Event organisers have got to start understanding what parameters you actually measure to determine whether or not the event was a success. With budgets under pressure, the need to demonstrate a real return on an event is a constant factor for event organisers these days. I have seen far too many organisations deciding an event was a total failure because they didn’t instantly increase sales by X per cent and this over simplification of the process has got to stop.
For some events, real return on investment happens much later than the event itself so how do you truly track this and paint an accurate picture of what your event delivered to the business? Of course there is no silver bullet answer; this will vary hugely according to the type of event and those all-important objectives, but one common denominator is the need for quality data and effective analytics over time.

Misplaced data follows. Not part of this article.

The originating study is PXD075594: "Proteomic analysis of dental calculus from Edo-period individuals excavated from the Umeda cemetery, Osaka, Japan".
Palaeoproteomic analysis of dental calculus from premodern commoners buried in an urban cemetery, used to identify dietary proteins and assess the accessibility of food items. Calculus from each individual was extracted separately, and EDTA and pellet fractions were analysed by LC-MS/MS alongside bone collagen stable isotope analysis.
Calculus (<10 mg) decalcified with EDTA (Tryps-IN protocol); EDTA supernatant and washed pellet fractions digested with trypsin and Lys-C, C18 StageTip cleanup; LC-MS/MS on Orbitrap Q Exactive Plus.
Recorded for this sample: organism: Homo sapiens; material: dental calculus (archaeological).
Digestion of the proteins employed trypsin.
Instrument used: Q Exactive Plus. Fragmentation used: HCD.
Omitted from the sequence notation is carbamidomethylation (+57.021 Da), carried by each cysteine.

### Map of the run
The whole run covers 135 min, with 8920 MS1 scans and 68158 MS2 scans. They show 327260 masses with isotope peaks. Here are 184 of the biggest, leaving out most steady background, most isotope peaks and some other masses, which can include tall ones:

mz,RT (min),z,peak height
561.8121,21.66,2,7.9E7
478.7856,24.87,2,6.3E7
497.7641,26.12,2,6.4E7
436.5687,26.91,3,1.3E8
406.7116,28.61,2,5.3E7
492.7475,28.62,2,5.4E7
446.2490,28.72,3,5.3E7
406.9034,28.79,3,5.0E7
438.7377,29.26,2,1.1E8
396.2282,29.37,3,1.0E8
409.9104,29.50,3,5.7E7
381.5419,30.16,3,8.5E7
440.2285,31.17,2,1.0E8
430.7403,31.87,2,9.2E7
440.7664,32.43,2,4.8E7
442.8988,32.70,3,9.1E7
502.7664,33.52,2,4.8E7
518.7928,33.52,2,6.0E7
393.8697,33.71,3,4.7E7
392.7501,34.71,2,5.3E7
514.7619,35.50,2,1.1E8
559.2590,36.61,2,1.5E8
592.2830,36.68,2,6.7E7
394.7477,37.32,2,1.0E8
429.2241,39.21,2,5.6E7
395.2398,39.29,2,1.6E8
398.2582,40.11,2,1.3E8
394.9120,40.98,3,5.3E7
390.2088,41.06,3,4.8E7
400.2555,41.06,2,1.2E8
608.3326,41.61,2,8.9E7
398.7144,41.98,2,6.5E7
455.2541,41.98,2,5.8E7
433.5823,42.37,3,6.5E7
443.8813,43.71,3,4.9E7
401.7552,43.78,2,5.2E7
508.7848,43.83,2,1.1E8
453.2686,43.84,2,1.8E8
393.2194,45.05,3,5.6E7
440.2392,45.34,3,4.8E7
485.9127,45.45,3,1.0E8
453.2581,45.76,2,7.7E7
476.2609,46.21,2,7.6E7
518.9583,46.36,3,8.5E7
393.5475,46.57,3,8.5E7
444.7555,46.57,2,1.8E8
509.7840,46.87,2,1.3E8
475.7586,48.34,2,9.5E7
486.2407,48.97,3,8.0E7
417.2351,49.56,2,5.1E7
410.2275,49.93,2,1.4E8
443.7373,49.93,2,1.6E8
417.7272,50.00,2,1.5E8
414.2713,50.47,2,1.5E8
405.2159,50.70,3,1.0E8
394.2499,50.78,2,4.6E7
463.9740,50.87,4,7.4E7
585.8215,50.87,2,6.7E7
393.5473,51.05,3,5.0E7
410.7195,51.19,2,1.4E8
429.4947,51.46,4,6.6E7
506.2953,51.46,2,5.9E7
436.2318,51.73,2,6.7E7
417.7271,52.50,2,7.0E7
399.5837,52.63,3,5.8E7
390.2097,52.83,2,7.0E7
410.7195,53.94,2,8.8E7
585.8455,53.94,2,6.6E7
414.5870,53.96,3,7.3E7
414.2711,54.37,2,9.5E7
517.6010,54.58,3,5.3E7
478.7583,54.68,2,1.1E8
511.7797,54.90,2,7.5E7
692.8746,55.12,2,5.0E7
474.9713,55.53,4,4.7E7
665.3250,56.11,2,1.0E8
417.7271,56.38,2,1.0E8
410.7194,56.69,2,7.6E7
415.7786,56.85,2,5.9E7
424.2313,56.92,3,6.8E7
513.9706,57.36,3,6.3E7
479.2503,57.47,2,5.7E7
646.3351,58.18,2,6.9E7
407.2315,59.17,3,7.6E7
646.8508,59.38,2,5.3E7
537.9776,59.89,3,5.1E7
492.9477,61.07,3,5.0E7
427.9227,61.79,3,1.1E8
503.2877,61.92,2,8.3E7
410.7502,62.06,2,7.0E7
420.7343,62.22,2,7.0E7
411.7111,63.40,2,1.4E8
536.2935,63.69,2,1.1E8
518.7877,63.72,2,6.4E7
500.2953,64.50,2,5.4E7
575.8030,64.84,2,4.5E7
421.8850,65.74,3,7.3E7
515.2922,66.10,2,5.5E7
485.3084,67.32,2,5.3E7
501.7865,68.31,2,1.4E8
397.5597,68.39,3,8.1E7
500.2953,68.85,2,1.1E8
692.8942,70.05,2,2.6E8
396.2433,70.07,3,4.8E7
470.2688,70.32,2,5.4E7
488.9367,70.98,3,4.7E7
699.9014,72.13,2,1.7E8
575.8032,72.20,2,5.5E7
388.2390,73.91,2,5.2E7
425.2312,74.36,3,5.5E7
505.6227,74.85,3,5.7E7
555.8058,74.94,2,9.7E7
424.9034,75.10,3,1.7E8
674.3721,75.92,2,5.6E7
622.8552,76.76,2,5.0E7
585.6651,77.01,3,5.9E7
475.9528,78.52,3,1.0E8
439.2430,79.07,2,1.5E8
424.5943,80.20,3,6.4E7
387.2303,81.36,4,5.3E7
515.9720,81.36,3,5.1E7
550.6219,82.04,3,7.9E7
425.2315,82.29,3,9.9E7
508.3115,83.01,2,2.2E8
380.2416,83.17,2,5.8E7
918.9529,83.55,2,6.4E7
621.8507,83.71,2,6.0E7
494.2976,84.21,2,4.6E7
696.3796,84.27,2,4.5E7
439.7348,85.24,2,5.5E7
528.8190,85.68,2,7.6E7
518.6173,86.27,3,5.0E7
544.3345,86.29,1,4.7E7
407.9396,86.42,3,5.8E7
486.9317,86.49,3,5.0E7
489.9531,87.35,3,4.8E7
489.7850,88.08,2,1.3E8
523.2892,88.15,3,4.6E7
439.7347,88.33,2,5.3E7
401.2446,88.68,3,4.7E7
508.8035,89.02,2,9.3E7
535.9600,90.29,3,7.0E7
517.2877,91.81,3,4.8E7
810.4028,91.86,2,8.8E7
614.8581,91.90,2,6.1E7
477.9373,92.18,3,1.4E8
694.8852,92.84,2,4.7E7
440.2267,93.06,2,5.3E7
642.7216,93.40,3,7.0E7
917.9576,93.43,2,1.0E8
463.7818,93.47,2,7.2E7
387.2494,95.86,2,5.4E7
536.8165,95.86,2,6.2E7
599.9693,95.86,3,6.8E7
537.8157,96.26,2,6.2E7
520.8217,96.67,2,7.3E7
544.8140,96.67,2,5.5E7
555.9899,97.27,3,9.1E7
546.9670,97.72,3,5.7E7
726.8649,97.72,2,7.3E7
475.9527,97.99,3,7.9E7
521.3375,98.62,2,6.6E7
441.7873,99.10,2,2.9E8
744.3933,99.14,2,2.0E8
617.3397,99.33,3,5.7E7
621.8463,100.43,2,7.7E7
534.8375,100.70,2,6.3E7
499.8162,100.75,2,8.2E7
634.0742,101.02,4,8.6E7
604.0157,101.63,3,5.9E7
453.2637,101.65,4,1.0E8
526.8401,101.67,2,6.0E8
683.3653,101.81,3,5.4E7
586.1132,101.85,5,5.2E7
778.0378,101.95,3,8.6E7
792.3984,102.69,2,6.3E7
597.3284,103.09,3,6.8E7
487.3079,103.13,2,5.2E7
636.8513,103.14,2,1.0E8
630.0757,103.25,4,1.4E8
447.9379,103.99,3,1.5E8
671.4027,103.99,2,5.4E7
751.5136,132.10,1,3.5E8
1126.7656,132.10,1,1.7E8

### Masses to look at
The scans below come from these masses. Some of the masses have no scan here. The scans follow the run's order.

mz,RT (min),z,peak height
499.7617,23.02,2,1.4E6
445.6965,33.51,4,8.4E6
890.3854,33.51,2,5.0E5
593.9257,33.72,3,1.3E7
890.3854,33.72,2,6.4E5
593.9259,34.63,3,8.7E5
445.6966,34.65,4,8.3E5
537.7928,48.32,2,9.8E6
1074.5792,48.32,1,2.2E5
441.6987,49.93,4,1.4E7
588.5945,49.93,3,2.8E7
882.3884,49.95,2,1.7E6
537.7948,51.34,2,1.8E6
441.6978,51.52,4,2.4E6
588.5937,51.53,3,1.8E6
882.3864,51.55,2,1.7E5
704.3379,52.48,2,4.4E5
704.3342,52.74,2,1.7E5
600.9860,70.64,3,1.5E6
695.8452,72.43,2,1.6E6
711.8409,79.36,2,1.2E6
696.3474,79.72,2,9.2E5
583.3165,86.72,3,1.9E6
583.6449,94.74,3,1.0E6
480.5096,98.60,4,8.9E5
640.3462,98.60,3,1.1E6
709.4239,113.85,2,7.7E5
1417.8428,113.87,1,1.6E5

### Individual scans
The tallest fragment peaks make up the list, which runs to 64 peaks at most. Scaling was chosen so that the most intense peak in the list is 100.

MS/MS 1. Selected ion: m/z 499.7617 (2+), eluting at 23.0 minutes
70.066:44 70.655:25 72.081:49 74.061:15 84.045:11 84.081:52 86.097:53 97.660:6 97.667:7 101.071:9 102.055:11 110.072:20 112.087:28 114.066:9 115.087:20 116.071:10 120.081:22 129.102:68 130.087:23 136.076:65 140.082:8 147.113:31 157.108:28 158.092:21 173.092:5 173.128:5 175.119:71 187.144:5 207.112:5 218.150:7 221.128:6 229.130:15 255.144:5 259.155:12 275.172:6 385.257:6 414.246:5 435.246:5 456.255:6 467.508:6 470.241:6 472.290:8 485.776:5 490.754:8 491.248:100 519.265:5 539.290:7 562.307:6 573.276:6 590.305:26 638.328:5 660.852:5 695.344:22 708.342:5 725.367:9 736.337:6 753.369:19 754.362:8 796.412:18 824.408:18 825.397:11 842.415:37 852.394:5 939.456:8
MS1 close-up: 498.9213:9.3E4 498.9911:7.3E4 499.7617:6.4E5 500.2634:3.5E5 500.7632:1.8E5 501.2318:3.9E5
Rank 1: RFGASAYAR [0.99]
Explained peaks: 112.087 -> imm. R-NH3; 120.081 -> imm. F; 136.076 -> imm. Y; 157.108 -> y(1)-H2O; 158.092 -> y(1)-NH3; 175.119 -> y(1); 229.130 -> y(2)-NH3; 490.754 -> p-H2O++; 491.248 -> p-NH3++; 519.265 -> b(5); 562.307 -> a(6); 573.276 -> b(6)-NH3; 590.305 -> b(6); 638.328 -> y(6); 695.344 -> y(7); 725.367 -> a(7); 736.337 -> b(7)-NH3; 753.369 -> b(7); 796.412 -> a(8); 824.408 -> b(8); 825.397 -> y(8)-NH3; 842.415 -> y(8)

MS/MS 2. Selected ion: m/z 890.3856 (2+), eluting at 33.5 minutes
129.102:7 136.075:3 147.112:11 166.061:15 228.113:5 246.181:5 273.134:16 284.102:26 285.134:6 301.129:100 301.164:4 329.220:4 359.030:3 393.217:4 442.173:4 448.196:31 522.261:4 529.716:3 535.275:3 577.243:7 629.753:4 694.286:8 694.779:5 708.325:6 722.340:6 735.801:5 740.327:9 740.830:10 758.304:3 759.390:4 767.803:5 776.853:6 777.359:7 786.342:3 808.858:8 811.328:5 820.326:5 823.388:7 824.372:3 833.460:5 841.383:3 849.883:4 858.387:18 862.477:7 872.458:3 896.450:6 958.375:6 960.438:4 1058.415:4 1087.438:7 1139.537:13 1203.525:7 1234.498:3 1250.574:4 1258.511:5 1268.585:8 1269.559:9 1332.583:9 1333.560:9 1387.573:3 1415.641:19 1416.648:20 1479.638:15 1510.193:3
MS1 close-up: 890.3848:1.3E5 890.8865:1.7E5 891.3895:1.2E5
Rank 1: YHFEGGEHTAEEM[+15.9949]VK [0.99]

It is only by building up an accurate picture of registrant and attendee behaviour over time and integrating that information with other systems, such as CRM tools and customer data, that you can start to put a number on what business your event might have generated. For many, the amount of data and long-term tracking could be overwhelming and I think it’s fair to say that a spreadsheet simply won’t cut it. Event organisers must get data savvy if they want to be able to justify event ROI in the board room, looking at integrating with other marketing and sales tools in addition to event management if they are to truly measure the value of events to the business over time.